Ex-Detroit Mayor Kwame Kilpatrick gets appeals hearing



    A federal appeals court has agreed to hear an appeal from former Detroit Mayor Kwame Kilpatrick, challenging his conviction on corruption charges, according to court documents filed earlier this week.

    Kilpatrick’s case will be heard before a three-judge panel of the 6th U.S. Circuit Court of appeals at 1:30 p.m. on Jan. 13 in Cincinnati, Ohio.

    Kilpatrick, who is serving a 28-year prison term for public corruption, argued in court documents filed on Sept. 3 that he did not get a fair trial. Kilpatrick said he was forced to go to trial with a lawyer he didn’t want due to a conflict of interest.

    Kilpatrick’s longtime defense attorney, James Thomas, and his associate were working for a law firm that was suing Kilpatrick over the same alleged crimes of which Thomas was defending him, according to the filing.

    At Kilpatrick’s request, Thomas asked U.S. District Judge Nancy Edmunds to withdraw from the case. But Edmunds denied the request.

    Thomas represented Kilpatrick throughout his six-month trial.

    Kilpatrick was convicted in March 2013 on 24 counts for crimes including racketeering, extortion and bribery.

    “The district court failed to carry out its duty to protect Kilpatrick’s Sixth Amendment right to the assistance of counsel that is guaranteed to be ‘untrammeled and unimpaired by a court order requiring that one lawyer shall simultaneously represent conflicting interests,'” Kilpatrick’s lawyer, Harold Gurewitz, said in the filing.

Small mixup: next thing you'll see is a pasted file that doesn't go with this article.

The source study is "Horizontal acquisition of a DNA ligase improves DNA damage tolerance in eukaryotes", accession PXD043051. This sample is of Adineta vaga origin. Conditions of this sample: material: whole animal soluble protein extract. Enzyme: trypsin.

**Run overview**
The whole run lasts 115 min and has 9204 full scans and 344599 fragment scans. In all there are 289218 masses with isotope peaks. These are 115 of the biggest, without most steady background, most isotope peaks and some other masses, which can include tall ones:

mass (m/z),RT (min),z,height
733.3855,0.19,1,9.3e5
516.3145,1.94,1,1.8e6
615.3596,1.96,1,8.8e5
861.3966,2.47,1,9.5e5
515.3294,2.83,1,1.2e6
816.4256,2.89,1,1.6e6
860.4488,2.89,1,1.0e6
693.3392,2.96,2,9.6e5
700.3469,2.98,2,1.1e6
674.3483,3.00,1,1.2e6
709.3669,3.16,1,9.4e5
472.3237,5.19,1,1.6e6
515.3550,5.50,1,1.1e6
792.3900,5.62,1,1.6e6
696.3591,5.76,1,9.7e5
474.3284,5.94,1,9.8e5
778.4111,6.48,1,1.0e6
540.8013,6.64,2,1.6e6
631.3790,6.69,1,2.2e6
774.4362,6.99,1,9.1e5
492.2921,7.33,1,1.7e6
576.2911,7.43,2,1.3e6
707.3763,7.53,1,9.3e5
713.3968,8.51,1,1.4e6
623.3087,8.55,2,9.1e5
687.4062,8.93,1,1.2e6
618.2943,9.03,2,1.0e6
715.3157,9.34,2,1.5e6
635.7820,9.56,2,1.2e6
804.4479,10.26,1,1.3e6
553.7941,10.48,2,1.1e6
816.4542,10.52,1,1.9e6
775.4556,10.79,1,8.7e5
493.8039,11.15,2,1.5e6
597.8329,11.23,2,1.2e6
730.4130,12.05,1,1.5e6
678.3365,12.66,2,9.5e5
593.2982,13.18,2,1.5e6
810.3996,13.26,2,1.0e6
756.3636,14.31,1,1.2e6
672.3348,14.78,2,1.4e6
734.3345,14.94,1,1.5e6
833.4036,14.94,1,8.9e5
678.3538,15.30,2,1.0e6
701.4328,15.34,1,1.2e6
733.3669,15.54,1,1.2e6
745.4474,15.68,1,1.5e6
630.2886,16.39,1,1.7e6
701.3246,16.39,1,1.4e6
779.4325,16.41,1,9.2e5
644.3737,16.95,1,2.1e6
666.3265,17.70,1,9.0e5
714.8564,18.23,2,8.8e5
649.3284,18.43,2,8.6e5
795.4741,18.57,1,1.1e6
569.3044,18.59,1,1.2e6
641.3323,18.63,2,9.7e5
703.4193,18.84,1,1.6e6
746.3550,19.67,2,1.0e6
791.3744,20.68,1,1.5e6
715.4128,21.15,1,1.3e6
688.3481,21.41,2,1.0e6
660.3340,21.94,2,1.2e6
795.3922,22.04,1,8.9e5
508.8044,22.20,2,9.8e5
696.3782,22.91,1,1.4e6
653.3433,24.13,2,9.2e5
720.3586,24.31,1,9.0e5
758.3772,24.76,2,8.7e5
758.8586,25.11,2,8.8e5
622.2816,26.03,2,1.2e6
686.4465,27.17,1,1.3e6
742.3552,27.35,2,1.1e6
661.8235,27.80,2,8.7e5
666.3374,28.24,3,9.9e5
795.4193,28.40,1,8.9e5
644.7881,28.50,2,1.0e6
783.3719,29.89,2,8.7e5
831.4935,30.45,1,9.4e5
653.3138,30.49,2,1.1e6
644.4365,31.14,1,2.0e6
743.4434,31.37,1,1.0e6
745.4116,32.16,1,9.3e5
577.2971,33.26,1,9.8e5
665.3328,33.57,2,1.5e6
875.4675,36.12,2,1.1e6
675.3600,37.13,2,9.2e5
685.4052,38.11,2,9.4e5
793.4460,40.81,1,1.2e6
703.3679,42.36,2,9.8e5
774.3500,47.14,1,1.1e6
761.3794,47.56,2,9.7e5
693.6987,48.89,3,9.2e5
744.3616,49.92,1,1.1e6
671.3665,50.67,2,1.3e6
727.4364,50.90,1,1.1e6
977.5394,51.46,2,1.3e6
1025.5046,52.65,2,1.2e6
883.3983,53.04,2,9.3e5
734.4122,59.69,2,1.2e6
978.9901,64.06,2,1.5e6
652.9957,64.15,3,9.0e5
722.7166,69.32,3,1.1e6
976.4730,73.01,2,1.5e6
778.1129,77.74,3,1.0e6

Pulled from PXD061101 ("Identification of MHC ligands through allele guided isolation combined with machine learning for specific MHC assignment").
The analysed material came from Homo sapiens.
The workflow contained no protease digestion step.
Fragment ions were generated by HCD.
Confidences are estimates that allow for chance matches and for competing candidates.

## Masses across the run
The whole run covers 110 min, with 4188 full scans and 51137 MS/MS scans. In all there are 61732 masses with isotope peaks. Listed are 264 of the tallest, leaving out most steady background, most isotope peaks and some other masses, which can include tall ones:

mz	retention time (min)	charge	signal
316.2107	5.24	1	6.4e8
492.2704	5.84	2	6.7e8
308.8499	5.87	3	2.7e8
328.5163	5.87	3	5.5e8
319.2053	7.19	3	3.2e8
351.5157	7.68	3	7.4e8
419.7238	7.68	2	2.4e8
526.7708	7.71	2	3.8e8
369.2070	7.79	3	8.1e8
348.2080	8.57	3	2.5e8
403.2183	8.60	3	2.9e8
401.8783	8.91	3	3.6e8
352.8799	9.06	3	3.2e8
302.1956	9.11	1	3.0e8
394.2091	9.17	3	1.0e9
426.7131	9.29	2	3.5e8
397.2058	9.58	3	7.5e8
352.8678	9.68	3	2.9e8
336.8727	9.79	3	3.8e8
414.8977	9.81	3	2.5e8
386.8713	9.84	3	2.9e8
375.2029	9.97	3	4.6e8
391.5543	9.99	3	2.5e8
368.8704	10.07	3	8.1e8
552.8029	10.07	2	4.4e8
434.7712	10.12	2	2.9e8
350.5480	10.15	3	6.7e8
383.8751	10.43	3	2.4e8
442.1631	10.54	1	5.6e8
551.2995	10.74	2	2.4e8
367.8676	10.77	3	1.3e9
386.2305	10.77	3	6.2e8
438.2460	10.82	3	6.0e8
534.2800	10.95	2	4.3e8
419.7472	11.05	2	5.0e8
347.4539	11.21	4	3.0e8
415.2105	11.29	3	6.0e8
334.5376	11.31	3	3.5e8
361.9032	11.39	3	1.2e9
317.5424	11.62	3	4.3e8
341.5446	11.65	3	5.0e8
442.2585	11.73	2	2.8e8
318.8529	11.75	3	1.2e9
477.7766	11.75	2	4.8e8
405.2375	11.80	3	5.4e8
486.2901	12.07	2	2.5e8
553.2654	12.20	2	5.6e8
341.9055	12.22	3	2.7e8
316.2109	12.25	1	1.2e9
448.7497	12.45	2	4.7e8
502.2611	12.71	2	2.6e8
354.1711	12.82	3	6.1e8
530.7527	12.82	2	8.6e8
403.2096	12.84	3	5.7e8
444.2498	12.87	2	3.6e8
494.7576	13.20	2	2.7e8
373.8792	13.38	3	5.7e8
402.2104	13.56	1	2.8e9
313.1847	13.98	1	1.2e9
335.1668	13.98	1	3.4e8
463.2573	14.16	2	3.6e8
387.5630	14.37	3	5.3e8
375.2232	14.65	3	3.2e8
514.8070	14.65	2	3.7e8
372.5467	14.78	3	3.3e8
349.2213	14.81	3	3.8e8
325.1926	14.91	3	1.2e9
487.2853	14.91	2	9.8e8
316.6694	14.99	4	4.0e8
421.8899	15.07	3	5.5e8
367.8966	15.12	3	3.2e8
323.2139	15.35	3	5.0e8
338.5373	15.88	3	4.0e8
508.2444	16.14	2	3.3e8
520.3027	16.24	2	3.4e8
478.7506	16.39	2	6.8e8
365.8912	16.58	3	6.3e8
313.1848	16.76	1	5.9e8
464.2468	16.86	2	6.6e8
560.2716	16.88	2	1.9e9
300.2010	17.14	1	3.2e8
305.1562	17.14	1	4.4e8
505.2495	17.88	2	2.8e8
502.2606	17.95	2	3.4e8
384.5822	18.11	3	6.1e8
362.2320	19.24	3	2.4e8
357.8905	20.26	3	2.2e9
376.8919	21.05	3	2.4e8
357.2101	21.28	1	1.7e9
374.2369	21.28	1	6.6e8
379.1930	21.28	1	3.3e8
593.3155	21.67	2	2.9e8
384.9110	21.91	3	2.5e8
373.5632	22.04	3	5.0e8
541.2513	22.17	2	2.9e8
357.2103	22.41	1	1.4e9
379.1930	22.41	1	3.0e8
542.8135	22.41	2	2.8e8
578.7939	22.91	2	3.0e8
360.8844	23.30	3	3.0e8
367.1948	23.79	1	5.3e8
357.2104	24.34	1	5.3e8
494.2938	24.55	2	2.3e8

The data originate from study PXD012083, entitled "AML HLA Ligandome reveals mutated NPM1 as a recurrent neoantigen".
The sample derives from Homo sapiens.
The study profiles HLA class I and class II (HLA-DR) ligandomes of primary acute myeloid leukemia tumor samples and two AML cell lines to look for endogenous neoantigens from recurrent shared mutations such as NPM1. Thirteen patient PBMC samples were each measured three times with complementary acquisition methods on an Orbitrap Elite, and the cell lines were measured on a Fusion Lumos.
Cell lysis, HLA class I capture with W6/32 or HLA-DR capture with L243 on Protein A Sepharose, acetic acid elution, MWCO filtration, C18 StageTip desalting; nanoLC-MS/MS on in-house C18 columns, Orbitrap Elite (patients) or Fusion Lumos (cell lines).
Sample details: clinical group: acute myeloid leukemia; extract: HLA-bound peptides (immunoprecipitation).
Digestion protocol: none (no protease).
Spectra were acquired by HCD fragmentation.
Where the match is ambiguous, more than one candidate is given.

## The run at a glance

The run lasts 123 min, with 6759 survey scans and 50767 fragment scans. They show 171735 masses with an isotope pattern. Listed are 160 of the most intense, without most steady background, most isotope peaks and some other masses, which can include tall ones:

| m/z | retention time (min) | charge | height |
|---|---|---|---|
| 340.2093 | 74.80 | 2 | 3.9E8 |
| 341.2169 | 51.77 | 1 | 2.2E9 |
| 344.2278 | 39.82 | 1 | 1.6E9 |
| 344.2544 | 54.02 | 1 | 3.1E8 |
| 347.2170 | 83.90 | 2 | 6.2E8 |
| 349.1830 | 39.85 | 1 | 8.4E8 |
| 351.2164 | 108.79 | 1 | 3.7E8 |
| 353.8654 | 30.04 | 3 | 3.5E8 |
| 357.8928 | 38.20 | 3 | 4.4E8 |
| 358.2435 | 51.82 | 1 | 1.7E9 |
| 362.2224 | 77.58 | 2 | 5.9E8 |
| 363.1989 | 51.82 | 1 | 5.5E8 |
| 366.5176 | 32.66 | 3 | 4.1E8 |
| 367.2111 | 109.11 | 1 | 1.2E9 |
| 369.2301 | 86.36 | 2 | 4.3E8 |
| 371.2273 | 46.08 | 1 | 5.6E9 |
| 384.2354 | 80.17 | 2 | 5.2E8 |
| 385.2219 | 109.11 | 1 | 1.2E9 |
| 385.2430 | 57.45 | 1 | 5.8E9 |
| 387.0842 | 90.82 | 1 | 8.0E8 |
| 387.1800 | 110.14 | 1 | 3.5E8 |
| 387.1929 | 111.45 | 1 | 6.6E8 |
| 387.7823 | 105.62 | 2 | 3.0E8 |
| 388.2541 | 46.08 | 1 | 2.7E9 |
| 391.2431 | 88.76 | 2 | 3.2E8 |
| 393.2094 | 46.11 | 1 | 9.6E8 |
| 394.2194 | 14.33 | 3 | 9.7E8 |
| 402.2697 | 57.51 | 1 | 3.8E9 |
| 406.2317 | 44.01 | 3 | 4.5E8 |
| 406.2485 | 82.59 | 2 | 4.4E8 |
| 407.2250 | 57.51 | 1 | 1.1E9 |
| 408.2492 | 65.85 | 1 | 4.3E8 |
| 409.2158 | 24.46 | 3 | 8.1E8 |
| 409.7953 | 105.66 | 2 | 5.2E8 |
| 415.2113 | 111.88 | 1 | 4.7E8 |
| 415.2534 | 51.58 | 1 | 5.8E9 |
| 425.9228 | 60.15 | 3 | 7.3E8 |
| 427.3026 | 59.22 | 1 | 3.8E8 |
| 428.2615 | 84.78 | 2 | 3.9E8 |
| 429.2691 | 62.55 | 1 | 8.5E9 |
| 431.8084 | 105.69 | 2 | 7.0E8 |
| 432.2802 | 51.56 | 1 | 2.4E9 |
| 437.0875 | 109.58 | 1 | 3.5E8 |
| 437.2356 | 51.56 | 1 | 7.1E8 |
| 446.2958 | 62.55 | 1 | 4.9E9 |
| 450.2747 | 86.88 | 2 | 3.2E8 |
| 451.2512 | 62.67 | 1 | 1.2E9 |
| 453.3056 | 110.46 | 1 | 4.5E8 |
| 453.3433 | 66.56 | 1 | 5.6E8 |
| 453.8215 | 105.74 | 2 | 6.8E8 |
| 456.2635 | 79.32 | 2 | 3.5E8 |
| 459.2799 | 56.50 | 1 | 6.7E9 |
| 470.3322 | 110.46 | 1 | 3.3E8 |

Kilpatrick also argued in the filing that the nearly $4.7 million he was ordered to pay in restitution was not authorized under federal law.

    Kilpatrick also stated that the judge erred in allowing two FBI agents to offer their opinions to jurors about what Kilpatrick’s and others’ text messages meant. Kilpatrick believes the agents shouldn’t have been allowed to state how texts and phone calls showed he was involved in crooked contracts.

    “Kilpatrick was denied a fair trial because the court allowed the two case agents to testify 23 times and ‘spoon-feed’ the jury the prosecution theory of the case based on the agents’ review of all the text messages, recorded calls and documents, (which) the jury never had the opportunity to review on their own and to use to draw their own conclusions,” Gurewitz said.

    Staff Writer Tresa Baldas contributed to this report.

    Contact Katrease Stafford: kstafford@freepress.com or 313-223-4759. Follow her on Twitter @KatreaseS_Freep.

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